Wednesday, August 12, 2009

The reason for the outrage

People get outraged when they think that you're trying to change things that are important to them without getting their input or thinking that doing so is in any way important. Such has been the case with the public's increasing anger and outrage over ObamaCare.
However uncivil some of the town-hall interruptions have been, the palpable irritation on the part of so many disgruntled citizens is not only an expression of political opposition to a particular policy but a bubbling over of resentment at the feeling of general powerlessness. At every turn, the Obama administration has attempted to fast-track an immensely complex piece of legislation, ensuring that a transparent national debate is impossible and that even our legislators remain ignorant of the details of any proposal. ... Obama has tried to create the illusion that debate is dangerous, given the exigency of the current crisis, and unnecessary, given the solid public consensus. ...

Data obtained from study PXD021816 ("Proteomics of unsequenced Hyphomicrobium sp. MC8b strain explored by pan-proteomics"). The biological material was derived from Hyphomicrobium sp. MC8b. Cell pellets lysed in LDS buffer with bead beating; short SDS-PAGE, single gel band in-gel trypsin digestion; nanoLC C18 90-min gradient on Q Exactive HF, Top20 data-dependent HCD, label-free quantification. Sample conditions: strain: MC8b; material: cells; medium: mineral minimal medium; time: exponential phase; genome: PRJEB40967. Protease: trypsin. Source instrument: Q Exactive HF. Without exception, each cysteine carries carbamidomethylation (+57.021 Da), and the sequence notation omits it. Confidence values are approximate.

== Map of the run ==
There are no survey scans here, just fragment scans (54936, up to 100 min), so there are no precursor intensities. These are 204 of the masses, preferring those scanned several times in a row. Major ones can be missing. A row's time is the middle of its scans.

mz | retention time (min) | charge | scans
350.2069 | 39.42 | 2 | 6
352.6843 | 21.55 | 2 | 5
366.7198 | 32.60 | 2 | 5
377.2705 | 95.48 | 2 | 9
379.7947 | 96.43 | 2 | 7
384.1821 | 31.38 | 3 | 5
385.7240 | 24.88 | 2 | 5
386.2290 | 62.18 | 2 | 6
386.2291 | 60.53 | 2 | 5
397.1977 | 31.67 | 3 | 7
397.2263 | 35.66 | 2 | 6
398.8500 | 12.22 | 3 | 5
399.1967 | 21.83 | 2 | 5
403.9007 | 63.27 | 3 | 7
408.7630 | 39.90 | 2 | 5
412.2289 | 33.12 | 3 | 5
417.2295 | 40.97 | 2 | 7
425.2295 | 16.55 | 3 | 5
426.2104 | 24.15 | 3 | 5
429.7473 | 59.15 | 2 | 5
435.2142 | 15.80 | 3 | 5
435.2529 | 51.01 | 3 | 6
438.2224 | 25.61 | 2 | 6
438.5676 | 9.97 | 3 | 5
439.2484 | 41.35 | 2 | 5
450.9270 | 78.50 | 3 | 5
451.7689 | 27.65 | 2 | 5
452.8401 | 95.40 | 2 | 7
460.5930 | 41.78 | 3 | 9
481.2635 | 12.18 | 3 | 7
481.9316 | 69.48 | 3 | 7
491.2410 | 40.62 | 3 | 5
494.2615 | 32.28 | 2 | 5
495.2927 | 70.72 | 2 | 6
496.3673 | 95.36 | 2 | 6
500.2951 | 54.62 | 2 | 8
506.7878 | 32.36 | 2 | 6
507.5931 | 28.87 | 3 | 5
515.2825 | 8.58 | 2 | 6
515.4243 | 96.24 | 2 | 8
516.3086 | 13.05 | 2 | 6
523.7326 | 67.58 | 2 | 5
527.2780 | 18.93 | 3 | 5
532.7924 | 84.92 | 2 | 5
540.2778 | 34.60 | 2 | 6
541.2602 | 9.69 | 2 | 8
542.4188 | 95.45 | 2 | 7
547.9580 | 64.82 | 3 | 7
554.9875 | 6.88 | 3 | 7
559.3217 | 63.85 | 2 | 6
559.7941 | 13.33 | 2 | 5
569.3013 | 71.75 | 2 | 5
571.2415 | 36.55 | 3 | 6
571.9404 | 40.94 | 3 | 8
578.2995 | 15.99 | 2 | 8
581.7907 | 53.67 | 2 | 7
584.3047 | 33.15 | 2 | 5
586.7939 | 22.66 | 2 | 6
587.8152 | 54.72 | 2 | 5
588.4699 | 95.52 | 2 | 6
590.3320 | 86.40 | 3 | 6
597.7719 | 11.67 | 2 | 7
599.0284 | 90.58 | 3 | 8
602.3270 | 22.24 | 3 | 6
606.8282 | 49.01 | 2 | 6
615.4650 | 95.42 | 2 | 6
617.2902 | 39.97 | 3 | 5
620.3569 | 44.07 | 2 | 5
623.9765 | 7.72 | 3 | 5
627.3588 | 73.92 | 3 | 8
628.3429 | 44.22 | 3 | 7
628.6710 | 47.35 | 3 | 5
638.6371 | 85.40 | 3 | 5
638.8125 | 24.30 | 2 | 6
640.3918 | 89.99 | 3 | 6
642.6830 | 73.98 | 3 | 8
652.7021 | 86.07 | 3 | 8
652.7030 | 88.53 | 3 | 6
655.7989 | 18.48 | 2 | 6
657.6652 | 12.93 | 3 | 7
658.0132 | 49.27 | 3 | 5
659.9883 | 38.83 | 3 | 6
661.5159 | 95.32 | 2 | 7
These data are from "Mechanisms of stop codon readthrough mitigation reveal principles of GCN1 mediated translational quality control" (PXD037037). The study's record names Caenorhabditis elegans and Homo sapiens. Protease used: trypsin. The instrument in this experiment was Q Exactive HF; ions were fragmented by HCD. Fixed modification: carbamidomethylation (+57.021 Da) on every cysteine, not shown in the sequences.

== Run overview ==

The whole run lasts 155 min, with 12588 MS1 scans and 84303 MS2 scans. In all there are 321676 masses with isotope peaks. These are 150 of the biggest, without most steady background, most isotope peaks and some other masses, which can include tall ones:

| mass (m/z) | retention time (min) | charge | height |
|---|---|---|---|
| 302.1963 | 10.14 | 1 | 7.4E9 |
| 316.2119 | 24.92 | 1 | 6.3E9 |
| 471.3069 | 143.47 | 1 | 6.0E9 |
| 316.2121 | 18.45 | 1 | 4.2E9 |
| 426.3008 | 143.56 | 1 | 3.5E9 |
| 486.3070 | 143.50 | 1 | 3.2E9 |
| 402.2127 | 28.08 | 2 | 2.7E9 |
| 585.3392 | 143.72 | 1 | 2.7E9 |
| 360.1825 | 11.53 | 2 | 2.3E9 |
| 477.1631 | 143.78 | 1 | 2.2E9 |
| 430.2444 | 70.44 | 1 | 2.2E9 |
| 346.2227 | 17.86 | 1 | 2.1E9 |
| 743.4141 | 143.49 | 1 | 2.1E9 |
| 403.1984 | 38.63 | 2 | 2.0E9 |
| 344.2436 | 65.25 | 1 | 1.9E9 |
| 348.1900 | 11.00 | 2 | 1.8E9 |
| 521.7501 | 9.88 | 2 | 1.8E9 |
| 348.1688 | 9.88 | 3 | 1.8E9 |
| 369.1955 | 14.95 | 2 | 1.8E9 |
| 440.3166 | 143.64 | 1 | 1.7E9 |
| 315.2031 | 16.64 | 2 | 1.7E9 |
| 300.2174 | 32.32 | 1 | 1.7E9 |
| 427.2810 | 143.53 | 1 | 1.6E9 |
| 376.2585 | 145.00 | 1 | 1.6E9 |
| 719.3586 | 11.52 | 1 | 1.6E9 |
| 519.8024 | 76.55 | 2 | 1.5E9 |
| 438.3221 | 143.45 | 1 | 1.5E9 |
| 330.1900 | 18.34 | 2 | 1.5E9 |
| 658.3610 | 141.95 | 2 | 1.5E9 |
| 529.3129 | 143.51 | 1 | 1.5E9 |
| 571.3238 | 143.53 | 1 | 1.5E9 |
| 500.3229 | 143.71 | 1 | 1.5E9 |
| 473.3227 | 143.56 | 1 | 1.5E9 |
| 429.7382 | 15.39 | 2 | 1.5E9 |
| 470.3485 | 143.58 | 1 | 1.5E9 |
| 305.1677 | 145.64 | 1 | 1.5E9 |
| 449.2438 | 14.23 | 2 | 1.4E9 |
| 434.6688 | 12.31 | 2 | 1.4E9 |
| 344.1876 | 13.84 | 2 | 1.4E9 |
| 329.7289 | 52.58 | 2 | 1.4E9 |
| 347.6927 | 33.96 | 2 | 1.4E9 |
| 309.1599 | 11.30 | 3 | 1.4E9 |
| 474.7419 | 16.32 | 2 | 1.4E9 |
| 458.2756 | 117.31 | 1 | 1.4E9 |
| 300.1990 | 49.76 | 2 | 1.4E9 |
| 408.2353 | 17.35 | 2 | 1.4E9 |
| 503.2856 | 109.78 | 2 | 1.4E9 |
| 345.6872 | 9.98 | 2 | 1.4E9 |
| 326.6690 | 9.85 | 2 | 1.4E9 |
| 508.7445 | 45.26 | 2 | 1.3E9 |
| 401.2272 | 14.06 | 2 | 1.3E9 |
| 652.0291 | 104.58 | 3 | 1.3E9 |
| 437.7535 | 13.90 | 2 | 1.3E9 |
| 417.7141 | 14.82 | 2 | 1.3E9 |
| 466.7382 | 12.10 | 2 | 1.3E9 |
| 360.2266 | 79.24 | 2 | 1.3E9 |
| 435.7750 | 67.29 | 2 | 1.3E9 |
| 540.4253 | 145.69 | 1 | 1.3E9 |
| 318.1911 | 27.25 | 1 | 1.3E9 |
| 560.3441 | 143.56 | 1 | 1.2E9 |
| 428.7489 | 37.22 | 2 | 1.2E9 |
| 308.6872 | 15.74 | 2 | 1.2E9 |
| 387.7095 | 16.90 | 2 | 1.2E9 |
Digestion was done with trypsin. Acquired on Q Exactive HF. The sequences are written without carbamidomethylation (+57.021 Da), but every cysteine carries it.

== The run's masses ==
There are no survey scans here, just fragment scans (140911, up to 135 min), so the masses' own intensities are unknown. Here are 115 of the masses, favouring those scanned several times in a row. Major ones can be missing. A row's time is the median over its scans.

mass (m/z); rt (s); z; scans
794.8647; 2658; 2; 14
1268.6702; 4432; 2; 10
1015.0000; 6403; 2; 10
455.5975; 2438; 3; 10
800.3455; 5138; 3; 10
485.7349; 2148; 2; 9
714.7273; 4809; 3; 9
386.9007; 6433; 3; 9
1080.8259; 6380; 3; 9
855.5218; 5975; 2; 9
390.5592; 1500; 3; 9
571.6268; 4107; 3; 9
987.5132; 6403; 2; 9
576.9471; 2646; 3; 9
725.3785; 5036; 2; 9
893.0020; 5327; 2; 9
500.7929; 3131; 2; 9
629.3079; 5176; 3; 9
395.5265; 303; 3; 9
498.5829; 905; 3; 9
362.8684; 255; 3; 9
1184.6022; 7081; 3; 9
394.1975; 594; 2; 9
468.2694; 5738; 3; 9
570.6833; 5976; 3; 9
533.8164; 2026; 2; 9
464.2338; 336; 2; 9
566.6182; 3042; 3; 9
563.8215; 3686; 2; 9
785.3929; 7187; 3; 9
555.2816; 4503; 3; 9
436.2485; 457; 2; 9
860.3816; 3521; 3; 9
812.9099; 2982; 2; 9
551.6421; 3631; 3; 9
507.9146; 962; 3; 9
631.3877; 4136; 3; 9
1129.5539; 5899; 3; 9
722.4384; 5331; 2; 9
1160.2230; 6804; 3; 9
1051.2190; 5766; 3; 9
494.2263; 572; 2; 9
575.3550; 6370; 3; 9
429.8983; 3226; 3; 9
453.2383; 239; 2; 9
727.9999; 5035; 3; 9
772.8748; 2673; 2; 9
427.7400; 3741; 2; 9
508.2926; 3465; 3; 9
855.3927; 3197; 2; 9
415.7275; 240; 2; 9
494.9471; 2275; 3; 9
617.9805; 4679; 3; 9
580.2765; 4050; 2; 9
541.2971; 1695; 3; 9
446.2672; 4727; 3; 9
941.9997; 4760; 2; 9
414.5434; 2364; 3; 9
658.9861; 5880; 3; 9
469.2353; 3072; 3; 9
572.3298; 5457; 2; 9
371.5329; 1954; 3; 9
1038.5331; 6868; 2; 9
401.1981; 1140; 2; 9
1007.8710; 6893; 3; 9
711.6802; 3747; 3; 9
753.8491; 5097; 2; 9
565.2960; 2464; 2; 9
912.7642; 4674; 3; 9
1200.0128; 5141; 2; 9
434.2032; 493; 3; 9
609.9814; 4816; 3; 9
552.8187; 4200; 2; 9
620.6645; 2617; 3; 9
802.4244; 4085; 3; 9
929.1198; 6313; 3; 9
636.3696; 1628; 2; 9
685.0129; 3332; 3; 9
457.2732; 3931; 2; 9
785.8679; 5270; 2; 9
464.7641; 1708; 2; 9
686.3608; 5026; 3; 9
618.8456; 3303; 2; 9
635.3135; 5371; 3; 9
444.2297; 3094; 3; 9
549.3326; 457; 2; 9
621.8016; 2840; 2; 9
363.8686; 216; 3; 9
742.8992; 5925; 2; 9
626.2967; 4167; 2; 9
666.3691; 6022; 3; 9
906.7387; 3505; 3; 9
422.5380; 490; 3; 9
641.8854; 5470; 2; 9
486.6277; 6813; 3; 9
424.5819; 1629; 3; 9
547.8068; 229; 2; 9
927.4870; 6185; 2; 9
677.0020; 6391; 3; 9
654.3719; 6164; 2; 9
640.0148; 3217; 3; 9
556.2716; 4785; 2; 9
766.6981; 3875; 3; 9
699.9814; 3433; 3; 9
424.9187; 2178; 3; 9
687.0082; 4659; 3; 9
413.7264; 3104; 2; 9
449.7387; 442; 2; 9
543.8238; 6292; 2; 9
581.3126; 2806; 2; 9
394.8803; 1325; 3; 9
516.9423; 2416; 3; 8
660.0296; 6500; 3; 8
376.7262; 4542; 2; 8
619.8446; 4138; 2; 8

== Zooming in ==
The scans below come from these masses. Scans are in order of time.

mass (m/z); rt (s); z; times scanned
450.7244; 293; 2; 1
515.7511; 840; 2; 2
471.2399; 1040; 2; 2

The conspicuous contradiction embedded within Obama’s political program is between his populist embrace of consent and his technocratic dismissal of it: The former presumes the prudence of common sense; the latter rejects it as radically untutored.
And the latter, in any regulatory state, always wins. It's one of the reasons why the Jeffersonian maxim that the government that governs best is the one that governs least is -- in a world full of fallen, sinful human beings -- so true.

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